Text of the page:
## Is Gravity's weakness due to 2D dimensional reduction?

In dimensional balancing, the exponential dimensional profile on the right-hand side of the equation is always equal to the exponential dimensional profile on the left-hand side of the equation. Force and charge share an exponential dimensional profile of D^{2} while mass and energy have an exponential dimensional profile of D^{3}. Some examples of dimensional balancing are;

\[{Force}=m\times \frac{l}{t^2} = D_m^3 \times {D_l^1}\times {D_t^{-2}}=D_{Force}^2\]

\[Charge=m^{1/2}\times\;l^{3/2}\times t^{-1}=D_m^{3/2}\times D_l^{3/2}\times D_t^{-1}=D_{Charge}^2\]

\[{Energy}=F\times l= D_F^2 \times {D_l^1}=D_{E}^3\]

Dimensionally, a D^{2} charge can transform directly into D^{2} electrostatic force. In Coulomb's electrostatic force equation, for two charges, the Coulomb constant has a dimensional profile of D^{0}.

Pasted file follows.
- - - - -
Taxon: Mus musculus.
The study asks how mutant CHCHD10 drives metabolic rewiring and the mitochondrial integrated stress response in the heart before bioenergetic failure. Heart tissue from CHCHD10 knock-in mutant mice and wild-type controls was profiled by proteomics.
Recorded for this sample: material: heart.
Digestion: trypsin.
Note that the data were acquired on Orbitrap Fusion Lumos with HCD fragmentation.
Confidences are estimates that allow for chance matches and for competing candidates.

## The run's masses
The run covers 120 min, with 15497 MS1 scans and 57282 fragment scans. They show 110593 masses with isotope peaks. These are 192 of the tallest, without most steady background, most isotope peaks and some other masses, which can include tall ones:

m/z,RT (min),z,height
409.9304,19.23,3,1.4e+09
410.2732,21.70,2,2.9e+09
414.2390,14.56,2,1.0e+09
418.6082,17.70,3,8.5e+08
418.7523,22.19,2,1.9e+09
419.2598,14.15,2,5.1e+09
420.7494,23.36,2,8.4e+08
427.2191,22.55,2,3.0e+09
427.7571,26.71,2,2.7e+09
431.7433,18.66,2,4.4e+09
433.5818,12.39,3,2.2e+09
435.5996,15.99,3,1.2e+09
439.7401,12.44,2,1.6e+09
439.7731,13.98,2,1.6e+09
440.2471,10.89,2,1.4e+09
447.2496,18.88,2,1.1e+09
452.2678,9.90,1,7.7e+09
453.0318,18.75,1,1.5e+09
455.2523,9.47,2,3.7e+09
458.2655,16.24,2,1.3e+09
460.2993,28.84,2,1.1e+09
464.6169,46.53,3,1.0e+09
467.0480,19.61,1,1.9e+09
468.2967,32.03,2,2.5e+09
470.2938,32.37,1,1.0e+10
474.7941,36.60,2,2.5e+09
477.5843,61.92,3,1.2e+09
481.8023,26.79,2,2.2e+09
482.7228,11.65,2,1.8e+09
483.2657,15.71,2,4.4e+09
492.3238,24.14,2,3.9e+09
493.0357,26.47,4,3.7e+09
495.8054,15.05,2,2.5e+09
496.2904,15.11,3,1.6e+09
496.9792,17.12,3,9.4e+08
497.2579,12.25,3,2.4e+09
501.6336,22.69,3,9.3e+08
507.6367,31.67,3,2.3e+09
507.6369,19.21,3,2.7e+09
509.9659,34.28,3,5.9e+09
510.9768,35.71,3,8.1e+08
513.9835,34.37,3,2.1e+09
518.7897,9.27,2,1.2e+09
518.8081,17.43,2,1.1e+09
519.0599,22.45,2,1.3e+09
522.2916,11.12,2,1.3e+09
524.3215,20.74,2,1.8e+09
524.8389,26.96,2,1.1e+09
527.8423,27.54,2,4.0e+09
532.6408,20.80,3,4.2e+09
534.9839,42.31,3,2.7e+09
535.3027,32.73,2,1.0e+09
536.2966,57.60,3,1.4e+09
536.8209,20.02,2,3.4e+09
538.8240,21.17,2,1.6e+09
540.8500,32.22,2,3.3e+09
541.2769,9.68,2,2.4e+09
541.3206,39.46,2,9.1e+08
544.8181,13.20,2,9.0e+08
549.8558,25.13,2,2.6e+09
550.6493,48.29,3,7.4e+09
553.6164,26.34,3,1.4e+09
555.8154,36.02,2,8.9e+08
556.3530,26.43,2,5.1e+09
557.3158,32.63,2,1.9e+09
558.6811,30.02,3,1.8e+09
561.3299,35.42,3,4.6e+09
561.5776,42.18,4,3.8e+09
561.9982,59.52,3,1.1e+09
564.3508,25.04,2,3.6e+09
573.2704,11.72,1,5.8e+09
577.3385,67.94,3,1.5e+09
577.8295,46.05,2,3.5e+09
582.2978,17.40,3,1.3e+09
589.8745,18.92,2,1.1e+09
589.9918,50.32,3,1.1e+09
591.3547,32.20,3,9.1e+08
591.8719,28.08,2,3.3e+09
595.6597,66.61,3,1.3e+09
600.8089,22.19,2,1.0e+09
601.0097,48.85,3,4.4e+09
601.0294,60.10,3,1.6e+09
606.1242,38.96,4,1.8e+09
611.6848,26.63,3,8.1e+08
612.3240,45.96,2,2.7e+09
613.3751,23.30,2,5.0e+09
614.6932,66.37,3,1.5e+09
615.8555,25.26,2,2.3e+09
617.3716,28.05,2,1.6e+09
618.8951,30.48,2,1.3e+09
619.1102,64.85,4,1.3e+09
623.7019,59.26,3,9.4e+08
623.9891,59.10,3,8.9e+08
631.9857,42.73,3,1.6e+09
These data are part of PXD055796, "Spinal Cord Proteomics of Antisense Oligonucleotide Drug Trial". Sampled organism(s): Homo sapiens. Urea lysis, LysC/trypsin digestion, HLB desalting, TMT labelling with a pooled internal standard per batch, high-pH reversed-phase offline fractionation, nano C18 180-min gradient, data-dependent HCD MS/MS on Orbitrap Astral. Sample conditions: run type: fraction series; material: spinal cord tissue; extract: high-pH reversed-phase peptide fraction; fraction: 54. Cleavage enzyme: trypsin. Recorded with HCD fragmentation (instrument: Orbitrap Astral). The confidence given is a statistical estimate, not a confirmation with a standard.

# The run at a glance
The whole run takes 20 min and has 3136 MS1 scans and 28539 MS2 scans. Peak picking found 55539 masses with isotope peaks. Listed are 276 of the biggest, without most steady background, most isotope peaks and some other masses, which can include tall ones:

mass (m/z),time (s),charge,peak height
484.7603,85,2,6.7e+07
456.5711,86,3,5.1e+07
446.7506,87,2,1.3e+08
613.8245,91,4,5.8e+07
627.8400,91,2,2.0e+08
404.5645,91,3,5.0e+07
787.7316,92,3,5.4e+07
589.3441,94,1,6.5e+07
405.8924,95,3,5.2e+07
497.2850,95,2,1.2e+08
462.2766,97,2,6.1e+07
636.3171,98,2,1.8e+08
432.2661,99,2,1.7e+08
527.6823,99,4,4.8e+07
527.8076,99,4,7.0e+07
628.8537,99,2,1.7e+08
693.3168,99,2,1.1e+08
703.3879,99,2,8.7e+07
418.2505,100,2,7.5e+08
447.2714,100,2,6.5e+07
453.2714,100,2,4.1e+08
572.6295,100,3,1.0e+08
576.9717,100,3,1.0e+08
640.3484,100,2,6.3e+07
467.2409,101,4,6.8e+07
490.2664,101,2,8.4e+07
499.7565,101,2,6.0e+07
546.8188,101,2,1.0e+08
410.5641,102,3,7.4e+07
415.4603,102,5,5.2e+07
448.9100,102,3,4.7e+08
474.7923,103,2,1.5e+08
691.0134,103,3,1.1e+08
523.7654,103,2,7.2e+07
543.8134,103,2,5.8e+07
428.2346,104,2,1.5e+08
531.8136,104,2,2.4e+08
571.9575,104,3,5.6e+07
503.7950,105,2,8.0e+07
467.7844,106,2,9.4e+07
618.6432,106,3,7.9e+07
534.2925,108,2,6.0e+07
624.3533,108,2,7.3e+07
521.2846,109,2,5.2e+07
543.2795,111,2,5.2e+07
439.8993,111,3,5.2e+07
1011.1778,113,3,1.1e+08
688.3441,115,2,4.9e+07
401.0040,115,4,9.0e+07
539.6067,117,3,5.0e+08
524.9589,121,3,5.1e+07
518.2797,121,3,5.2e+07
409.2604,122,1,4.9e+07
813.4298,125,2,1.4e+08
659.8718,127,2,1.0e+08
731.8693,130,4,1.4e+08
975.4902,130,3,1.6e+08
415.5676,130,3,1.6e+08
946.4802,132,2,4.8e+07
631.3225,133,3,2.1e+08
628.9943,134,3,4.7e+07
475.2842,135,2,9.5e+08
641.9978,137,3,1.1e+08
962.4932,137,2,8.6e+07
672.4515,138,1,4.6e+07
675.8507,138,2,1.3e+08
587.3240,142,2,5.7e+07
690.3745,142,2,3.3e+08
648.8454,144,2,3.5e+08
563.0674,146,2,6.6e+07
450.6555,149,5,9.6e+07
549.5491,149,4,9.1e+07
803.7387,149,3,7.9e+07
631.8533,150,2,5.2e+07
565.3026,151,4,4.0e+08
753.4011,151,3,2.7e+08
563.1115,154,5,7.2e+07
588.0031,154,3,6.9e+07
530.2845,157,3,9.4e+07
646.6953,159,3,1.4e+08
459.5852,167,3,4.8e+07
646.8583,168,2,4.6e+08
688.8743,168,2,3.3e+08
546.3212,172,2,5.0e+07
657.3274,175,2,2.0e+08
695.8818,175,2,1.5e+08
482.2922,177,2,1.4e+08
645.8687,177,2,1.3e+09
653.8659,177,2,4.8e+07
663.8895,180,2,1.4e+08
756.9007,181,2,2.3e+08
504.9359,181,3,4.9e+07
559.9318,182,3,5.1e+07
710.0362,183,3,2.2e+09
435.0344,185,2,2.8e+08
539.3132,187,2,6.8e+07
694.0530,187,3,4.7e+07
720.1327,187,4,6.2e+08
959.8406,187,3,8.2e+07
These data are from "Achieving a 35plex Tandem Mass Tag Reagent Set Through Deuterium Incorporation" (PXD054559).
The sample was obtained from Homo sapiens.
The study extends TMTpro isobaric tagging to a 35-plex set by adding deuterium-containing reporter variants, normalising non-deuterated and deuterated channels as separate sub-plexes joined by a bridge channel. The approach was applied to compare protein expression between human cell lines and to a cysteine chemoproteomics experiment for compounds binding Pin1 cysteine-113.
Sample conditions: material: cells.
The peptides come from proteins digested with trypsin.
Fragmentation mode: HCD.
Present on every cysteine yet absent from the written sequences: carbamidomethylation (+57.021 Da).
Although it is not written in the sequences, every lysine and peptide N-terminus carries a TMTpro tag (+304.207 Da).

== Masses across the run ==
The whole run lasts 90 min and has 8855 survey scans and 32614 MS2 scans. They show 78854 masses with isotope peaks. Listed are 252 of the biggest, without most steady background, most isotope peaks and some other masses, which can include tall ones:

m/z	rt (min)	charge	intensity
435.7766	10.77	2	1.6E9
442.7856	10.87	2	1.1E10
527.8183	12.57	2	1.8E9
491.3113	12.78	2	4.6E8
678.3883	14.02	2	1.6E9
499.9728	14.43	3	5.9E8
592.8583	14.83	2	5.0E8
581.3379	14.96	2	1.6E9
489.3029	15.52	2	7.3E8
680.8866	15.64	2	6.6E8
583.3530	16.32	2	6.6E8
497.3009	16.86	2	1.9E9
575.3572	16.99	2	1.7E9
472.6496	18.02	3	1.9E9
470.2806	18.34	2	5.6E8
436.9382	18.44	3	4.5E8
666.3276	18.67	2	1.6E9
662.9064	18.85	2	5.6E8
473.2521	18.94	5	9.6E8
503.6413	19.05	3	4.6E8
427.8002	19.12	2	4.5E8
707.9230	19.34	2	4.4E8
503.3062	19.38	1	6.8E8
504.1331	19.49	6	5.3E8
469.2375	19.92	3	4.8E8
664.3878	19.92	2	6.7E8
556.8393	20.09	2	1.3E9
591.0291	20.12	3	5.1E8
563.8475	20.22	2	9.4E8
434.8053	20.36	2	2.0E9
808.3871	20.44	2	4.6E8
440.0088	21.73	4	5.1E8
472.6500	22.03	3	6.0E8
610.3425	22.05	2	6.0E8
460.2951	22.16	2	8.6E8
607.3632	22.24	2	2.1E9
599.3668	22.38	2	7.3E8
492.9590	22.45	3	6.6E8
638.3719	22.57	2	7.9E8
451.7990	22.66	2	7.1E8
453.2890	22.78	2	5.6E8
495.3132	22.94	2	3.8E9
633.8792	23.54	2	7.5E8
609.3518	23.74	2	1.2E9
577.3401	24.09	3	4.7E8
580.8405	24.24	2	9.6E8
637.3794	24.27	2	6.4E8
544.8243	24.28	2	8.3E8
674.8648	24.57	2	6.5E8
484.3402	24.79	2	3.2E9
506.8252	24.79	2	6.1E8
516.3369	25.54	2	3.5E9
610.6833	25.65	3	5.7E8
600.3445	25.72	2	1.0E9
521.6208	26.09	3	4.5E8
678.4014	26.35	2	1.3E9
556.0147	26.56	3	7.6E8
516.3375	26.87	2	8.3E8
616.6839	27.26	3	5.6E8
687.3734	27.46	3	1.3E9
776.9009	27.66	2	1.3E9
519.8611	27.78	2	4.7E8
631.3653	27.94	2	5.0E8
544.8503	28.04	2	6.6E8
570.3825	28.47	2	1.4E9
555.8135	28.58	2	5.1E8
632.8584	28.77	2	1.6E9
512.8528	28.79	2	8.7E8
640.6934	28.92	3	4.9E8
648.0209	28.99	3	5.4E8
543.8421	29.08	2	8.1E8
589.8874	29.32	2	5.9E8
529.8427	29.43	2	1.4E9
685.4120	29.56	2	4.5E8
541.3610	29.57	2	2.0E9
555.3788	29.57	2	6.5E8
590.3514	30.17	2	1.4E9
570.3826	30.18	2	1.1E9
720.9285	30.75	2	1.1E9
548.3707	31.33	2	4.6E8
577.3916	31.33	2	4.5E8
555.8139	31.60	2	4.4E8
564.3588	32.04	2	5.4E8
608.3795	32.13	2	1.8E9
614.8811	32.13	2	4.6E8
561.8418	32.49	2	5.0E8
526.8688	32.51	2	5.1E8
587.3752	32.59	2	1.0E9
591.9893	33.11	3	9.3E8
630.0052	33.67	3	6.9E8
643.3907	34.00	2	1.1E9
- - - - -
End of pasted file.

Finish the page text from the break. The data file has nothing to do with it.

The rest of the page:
\[{Coulomb\;Constant}\; k_e=\frac{m\;l^3}{C^2\;t^2} =\frac{D^3_m\;D^3_l}{D^4_C\;D^2_t}=D_{k_e}^{0}\]

For a pair of electrons the electrostatic force is;

\[F_{{e\;electrostatic}}=k_e\;\frac{q_e^2}{r^2}=D^{0}_{k_e}\;\frac{D^4_{q_e}}{D^2_r}=D^2_{F_e\;electrostatic}\]

Dimensionally, a D^{3} mass can be transform into D^{2} gravitational force. In Newton's law of universal gravitation, for two masses, the Newton gravitational constant has a dimensional profile of D^{-2}.

\[{Newtons\;Gravitational\;Constant}\; G=\frac{l^3}{m}{\left(\frac{1}{t^2} \right)}=\frac{D^3_l}{D^3_m}\;{\left(\frac{1}{\color{red}{D^2_t}}\right)}=D_G^{-2}\]

For a pair of electron the gravitational force

A closer look at the Newton gravitational constant, reveals a frequency squared dimensional reduction of D^{-2} is required due to the two electron mass.

We can hypothesize that the relative weakness of the gravitational to the electrostatic force is due to the difference in the above exponential dimensional profiles for charge D^{2} and mass D^{3}?